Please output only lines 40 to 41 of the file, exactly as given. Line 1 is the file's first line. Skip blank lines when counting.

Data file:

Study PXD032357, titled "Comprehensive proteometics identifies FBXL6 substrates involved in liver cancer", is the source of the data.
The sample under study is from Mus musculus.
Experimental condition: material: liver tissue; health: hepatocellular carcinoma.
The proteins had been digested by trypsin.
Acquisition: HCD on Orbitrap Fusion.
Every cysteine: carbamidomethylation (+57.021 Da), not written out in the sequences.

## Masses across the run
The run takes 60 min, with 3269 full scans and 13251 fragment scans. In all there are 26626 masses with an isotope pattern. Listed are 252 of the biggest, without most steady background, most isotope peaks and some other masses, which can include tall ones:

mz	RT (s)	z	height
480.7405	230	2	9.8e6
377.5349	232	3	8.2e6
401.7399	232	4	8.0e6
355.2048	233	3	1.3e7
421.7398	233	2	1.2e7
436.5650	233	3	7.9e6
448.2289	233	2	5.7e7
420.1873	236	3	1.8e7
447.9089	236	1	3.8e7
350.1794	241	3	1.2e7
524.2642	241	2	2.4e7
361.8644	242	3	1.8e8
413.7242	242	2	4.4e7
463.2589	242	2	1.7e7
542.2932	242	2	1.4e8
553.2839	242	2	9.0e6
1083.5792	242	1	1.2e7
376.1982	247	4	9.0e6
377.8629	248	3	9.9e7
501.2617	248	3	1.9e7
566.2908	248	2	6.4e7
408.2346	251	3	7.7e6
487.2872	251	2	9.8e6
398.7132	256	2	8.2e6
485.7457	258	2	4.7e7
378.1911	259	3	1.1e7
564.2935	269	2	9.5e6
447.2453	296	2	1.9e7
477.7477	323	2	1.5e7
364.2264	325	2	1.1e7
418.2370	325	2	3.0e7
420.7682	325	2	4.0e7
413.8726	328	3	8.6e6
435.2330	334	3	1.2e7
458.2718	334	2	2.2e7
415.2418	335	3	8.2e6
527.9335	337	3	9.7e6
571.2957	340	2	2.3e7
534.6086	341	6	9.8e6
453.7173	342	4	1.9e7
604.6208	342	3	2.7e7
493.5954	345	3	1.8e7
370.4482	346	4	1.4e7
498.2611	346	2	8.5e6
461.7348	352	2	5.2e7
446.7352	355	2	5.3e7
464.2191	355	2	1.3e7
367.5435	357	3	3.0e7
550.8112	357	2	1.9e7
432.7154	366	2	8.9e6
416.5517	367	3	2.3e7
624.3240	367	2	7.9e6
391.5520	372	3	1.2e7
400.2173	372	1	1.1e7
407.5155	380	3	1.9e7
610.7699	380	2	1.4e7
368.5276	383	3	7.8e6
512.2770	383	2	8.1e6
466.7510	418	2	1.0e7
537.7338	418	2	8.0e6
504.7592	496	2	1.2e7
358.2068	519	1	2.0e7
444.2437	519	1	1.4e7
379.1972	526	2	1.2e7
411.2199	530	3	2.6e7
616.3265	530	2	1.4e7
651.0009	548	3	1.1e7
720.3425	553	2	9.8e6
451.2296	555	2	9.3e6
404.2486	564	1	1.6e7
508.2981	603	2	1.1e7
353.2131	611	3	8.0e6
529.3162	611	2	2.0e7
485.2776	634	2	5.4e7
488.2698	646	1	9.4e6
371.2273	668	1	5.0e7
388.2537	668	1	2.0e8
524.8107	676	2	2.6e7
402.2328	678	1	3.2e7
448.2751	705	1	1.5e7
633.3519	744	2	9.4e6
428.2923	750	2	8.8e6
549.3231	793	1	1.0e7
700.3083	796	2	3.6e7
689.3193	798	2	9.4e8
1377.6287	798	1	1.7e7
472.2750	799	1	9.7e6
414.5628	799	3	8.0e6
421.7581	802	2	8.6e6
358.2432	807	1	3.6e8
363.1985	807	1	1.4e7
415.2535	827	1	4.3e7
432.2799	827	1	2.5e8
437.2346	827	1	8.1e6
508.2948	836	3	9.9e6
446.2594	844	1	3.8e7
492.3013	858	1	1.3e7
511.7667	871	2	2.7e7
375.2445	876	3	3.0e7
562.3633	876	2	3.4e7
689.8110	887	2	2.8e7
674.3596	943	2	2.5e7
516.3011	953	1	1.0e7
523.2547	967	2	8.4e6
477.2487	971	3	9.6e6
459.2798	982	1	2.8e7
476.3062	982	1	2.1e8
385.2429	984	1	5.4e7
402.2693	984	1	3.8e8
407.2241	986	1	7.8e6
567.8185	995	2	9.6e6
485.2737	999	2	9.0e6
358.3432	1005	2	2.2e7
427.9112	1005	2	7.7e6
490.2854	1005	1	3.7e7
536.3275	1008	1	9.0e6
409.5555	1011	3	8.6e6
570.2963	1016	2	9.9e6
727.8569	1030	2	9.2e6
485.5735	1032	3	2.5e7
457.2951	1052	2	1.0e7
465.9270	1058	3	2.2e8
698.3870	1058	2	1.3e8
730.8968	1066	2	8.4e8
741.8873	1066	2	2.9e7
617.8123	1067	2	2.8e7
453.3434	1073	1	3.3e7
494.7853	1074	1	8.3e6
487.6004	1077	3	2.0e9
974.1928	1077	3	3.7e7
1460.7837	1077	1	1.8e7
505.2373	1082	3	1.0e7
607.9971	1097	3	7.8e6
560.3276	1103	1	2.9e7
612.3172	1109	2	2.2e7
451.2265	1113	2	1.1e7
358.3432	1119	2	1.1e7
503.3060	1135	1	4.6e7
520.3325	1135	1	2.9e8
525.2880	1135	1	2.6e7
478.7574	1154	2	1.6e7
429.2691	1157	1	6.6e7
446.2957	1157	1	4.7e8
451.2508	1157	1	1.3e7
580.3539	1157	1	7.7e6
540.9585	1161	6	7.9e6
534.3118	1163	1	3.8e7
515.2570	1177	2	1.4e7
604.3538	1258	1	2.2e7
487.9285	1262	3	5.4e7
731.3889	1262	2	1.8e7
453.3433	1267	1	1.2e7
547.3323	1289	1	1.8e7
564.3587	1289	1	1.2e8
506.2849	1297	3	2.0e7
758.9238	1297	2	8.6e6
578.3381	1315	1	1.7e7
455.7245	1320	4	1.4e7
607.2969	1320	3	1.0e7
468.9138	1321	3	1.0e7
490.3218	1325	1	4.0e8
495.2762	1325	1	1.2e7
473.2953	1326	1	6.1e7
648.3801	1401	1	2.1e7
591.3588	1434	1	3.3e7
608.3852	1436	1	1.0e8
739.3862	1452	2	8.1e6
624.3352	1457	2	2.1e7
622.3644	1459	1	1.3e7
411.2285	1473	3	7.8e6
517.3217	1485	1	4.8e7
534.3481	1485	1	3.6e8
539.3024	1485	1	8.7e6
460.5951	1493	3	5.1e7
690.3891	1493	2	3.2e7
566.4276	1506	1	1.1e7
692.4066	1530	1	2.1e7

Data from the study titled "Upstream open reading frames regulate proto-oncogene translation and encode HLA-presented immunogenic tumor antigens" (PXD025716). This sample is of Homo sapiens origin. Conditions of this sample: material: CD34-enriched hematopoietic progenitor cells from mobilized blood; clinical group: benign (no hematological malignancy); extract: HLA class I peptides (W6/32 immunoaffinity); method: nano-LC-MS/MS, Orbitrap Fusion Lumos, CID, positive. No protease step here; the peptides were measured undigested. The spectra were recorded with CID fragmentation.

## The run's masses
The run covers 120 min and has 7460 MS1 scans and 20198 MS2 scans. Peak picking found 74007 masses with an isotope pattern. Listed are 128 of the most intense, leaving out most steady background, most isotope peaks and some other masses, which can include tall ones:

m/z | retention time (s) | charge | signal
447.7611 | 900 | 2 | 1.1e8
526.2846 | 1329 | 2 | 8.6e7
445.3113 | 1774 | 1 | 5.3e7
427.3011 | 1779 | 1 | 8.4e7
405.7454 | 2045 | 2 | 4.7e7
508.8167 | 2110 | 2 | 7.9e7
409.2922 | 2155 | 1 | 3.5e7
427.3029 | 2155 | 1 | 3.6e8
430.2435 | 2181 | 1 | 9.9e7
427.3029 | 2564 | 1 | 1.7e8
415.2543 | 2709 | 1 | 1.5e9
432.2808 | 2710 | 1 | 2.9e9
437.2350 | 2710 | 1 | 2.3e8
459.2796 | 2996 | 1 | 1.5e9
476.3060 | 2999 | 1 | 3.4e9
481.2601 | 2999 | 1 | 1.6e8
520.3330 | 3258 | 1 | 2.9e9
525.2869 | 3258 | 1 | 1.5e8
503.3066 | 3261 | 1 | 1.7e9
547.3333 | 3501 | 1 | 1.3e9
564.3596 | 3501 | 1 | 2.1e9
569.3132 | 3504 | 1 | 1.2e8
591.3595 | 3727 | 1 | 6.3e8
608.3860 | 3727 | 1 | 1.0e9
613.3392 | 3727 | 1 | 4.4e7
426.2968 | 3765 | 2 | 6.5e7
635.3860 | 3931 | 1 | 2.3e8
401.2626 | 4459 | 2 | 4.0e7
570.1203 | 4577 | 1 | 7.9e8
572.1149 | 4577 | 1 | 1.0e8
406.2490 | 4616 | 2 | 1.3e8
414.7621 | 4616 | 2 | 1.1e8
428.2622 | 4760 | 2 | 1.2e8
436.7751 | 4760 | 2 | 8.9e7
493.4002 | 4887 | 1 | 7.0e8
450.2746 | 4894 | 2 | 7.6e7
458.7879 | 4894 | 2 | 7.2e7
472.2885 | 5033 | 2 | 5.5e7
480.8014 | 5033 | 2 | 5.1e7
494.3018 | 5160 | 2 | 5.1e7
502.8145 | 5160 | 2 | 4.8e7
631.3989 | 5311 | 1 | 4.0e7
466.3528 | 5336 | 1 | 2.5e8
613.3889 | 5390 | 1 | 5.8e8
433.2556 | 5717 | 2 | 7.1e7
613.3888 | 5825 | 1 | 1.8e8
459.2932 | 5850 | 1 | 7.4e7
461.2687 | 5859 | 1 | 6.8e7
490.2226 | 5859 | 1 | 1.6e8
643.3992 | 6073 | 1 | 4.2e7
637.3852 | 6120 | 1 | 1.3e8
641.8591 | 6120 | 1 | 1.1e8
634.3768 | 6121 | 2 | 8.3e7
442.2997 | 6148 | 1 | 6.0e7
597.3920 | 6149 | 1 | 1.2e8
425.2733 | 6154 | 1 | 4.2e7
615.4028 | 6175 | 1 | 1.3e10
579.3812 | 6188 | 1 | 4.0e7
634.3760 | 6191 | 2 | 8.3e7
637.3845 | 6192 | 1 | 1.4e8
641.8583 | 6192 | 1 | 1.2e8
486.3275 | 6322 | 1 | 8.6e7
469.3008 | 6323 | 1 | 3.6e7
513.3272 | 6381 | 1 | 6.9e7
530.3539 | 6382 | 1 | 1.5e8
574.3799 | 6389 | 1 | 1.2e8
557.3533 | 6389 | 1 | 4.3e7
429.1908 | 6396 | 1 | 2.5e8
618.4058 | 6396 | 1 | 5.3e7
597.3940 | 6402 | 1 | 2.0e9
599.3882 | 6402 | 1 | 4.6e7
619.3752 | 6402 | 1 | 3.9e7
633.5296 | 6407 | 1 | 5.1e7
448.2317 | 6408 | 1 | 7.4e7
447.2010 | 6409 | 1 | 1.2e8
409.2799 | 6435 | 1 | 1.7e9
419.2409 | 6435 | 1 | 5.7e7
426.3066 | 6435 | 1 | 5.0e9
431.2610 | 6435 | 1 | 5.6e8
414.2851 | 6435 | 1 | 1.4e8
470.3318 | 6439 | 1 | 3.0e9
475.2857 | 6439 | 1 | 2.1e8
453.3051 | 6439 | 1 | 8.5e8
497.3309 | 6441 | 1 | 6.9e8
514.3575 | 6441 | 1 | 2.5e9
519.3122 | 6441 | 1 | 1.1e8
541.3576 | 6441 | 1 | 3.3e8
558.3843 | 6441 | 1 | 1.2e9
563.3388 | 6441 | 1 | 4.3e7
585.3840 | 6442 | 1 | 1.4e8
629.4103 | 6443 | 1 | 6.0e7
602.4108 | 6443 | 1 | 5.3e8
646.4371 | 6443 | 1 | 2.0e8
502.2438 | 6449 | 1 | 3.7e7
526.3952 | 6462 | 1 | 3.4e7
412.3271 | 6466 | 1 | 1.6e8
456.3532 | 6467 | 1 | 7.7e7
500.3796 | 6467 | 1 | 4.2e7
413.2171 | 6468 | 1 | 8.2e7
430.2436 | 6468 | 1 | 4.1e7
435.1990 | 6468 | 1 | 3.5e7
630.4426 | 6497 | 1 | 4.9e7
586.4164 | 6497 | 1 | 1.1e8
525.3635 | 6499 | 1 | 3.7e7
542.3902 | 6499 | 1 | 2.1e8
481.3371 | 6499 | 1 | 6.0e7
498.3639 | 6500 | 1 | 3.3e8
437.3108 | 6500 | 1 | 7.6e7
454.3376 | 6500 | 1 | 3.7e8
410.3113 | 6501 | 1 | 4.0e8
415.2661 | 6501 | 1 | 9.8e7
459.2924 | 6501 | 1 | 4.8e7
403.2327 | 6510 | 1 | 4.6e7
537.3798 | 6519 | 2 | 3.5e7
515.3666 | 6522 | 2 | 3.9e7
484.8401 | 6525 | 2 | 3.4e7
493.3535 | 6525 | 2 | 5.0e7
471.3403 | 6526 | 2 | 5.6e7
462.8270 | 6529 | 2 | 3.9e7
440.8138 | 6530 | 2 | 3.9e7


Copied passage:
418.2370	325	2	3.0e7
420.7682	325	2	4.0e7